The housing market may not quite return to normal next year, but it’s getting there.
Dusting off their crystal balls, real estate experts can at least spy the path toward for the sector in 2014. According to real estate listing and research site Trulia, sales and prices of of non-distressed homes are almost back to normal, while foreclosures are ebbing and fewer homeowners are behind on their mortgage payments.
Yet while this march toward a more stable housing market is a welcome one, it’s creating new problems along the way. Expect less highs and lows next year, but not smooth sailing. Here are five trends to look for in the new year:
Mortgage rates will top 5 percent. This is a matter of when, not if, as well as how high interest rates on mortgage loans. As 2013 draws to a close, mortgage rates have increased 1 percent over last year, rising on the back of a strengthening economy. Stronger economic growth will eventually lift the Federal Reserve’s hand out of the mortgage market in 2014, causing it to taper its bond-buying stimulus program. When the Fed merely mentioned tapering the program last June, rates jumped nearly half a percentage point overnight.
Housing market research firm Zillow predicts that interest rates for a 30-year fixed-rate mortgage will surpass 5 percent for the first time since early 2010.
“While this will make homes more expensive to finance – the monthly payment on a $200,000 loan will rise by roughly $160 – it’s important to remember that mortgage rates in the 5 percent range are still very low,” said Erin Lantz, Zillow director of mortgages, in an e-mail.
Mortgages will be easier to secure. Although loan rates are likely to rise, getting a mortgage should be easier next year.
“Rising rates means lenders’ refinance business will dwindle, forcing them to compete for buyers by potentially loosening their lending standards,” Lantz said.
One wild card is a new federal rule kicking in on Jan. 10 that sets mortgage standards. Lenders that don’t follow the rules will face greater legal liability and potential penalties if that loan defaults. It remains to be seen whether that could constrain lending.
Inventory will stabilize. The National Association of Realtors, a Washington trade group, characterized 2013 as the “year of low inventory.” That wasn’t all bad, with low inventory driving most of the explosive price gains in the spring and summer. But the shortage was short-lived, as inventory has since returned to 2012 levels. Cash-carrying investors are also exiting the market.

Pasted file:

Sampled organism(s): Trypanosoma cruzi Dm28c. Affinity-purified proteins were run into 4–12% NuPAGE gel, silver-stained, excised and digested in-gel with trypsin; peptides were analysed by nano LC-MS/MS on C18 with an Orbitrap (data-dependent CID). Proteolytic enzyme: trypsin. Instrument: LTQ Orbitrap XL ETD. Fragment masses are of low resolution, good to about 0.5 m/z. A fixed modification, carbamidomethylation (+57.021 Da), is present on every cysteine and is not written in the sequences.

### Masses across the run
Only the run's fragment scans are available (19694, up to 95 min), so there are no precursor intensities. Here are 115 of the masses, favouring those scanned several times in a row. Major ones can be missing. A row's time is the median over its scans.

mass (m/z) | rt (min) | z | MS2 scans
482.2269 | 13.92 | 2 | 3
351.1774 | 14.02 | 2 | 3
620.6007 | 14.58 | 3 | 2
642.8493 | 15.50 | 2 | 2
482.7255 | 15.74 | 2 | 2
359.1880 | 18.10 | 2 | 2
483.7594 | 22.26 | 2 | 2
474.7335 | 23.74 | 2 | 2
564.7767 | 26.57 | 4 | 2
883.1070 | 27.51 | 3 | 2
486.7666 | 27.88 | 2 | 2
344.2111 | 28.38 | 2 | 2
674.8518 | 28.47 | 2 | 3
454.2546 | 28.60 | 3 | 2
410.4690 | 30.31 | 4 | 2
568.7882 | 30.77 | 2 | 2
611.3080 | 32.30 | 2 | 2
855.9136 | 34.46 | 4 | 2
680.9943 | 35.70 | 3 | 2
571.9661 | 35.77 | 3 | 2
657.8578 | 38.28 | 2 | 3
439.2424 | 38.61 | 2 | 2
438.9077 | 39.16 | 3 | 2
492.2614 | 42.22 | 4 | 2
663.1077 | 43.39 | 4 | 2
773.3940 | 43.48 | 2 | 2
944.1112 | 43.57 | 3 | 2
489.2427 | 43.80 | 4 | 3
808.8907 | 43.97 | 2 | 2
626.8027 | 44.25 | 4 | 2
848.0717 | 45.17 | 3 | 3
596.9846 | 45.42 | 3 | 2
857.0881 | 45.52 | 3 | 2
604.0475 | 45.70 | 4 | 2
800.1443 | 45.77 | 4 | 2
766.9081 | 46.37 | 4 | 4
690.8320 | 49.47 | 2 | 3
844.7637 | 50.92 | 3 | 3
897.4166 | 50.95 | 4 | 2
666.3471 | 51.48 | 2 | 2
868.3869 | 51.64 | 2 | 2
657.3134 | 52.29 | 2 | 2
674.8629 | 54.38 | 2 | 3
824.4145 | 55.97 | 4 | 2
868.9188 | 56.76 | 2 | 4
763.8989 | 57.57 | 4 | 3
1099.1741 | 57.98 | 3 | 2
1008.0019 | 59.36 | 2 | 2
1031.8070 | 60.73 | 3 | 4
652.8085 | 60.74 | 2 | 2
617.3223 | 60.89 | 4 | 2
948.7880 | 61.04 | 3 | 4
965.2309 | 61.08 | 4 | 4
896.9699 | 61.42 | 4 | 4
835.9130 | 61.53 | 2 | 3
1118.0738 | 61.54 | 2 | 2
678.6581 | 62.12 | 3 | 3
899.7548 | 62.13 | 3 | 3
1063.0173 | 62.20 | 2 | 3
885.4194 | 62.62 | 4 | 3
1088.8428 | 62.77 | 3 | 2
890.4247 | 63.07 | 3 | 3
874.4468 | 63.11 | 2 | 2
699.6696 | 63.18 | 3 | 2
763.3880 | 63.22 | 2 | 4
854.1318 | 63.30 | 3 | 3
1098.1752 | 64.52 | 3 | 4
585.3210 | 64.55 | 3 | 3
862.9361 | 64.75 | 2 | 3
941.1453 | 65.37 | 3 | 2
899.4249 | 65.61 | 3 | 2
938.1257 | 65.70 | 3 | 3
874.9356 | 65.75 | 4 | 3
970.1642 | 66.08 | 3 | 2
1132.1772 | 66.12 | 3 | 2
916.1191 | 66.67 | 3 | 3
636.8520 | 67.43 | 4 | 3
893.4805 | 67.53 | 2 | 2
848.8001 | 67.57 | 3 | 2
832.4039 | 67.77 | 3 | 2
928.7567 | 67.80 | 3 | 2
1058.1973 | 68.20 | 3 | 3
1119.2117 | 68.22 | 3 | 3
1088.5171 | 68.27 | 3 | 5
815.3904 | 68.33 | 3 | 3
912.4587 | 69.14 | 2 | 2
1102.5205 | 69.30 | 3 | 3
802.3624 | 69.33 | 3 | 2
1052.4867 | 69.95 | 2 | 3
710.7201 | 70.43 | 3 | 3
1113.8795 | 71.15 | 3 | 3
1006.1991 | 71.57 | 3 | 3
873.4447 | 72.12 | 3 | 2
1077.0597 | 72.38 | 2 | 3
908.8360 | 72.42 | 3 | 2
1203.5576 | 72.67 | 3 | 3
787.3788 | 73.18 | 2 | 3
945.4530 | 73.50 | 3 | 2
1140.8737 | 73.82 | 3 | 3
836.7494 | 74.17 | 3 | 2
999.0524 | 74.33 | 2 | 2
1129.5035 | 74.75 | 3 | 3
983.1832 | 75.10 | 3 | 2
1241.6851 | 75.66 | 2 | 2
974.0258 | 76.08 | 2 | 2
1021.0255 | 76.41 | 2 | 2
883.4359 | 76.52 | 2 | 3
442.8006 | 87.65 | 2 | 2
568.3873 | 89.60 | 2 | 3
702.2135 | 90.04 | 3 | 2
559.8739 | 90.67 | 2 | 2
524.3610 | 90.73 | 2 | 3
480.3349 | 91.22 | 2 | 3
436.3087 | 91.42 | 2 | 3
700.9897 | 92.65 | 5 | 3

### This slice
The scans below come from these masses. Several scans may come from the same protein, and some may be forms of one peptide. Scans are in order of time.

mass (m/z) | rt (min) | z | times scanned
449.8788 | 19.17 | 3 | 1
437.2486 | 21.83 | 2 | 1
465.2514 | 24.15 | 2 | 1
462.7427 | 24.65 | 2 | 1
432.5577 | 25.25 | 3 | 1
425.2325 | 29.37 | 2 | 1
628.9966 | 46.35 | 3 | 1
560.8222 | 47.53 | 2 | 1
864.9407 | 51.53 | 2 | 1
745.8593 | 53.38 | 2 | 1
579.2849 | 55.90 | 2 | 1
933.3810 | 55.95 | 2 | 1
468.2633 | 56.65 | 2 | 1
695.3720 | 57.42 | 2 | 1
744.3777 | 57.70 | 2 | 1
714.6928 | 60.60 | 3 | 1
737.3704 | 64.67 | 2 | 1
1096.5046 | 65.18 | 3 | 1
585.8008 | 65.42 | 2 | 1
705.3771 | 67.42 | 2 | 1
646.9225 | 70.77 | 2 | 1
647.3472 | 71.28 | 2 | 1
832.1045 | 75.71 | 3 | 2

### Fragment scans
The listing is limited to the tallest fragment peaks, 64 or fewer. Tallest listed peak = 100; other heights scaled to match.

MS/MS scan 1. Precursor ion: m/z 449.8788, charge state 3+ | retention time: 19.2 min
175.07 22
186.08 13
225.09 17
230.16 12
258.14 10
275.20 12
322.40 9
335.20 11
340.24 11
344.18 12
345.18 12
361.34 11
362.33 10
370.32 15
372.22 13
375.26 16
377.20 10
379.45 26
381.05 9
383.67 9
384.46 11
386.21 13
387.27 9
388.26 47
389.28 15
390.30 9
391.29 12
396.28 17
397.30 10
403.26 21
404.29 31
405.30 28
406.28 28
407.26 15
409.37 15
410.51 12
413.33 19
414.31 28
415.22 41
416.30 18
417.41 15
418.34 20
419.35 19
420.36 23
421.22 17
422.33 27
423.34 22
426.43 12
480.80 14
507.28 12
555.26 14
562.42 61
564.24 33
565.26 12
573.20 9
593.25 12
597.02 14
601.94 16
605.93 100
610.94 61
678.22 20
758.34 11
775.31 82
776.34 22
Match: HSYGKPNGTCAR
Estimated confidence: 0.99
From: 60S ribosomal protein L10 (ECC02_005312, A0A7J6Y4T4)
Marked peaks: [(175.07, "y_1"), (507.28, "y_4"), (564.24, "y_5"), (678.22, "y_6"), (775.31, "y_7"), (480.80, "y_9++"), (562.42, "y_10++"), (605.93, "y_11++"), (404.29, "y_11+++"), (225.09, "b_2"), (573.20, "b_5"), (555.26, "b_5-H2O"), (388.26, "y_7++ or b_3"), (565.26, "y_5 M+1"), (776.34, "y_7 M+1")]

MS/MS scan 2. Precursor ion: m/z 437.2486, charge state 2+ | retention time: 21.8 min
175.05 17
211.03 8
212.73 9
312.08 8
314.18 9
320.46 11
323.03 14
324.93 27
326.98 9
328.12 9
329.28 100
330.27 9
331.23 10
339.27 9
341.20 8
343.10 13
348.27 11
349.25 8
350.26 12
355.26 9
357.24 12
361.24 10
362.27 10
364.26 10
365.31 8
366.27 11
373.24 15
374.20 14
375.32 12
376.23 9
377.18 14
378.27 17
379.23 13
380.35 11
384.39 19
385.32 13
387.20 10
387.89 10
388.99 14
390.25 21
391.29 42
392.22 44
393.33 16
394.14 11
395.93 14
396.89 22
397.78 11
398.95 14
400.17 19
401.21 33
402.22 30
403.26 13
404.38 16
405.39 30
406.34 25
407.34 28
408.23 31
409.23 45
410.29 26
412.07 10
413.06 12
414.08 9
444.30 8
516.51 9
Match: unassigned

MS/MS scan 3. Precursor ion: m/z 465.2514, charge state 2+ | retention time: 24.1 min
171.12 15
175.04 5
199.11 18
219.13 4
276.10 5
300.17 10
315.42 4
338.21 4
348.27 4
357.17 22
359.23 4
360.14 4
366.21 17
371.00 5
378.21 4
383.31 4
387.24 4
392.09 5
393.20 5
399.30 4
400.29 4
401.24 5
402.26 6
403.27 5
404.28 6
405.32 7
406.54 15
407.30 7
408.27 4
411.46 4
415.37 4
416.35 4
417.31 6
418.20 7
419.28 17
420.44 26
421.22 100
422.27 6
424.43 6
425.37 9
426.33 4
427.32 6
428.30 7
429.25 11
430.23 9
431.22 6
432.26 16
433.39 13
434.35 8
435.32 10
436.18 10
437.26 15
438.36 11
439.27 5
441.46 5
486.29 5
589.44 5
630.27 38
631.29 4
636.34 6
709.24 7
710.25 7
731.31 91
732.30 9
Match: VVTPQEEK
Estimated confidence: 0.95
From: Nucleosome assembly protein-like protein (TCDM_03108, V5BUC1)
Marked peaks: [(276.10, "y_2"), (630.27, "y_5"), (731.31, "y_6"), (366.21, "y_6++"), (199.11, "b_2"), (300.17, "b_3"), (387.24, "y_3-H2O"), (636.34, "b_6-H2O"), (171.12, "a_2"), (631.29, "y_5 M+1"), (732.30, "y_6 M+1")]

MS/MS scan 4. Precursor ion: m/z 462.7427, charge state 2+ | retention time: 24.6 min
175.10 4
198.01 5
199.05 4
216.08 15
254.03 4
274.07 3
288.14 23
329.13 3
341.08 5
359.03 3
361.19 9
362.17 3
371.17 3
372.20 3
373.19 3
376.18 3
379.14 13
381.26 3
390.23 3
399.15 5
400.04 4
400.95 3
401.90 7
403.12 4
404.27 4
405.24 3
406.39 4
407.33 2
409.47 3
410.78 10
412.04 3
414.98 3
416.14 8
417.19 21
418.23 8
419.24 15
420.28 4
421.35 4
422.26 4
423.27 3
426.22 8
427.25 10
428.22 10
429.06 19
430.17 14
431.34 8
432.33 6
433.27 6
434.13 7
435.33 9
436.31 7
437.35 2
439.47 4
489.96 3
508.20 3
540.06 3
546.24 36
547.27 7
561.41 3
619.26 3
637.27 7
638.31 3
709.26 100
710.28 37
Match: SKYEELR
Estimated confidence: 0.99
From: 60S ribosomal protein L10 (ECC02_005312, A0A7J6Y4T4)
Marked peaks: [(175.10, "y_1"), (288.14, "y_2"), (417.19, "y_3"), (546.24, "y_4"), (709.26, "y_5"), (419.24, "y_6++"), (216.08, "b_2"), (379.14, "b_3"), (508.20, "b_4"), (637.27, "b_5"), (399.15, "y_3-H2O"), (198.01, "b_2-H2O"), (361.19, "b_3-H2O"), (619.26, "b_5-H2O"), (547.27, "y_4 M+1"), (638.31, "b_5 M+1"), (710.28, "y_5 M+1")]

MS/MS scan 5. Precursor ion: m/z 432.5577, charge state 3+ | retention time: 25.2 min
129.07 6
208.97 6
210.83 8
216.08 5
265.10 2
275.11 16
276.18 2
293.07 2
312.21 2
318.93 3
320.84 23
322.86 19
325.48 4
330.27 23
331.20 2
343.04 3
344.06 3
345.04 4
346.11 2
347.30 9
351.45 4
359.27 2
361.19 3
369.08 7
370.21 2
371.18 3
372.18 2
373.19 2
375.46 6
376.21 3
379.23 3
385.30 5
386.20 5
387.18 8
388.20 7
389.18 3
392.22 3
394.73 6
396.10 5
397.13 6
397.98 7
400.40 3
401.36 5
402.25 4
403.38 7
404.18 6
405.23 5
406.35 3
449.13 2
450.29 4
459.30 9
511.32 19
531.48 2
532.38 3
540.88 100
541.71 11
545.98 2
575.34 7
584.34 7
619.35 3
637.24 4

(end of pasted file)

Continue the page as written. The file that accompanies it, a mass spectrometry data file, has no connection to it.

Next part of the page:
Trulia chief economist Jed Kolko said that means home buying will look far less frenzied than it was this year.
Home affordability will decline. While investors and bidding wars are unlikely to scare off buyers next year, home prices might.
NAR’s Home Affordability Index, which compares home prices with income, dropped to a five-year low in 2013 as price increases outpaced income growth, and that dynamic is only going to get worse.
Zillow predicts that home prices will increase 3 percent next year. In some parts of the U.S., such as San Francisco, San Jose and Honolulu, that may take home prices beyond the means of most buyers. But house-hunters are likely to feel the pinch even if home prices stay flat next year because mortgage rates are expected to rise.
If rising interest rates and home prices outpace income growth in 2014, more cities will become unaffordable for average buyers.
Fewer people will own homes—that could be good or bad. Although the homeownership rate in the U.S. has been dropping from its 2004 peak of 69.2 percent, Zillow chief economist Stan Humphries doesn’t necessarily see this as cause for concern.
“The housing bubble was fueled by easy lending standards and irrational expectations of home value appreciation, but it put a historically high number of American households – seven out of 10 – in a home, if only temporarily,” he said in an e-mail.
By contrast, Kolko thinks the declining rate of homeownership reflects a drop-off in first-time buyers. Prospective homebuyers will continue to face significant barriers next year, including reduced affordability and difficulty saving for a down payment, he said.
That’s especially likely if unemployment for 25-to-34-year-olds remains stubbornly high. This group represents the next generation of homeowners. If they are unable to afford homes in the years to come, the housing sector won’t return to normal.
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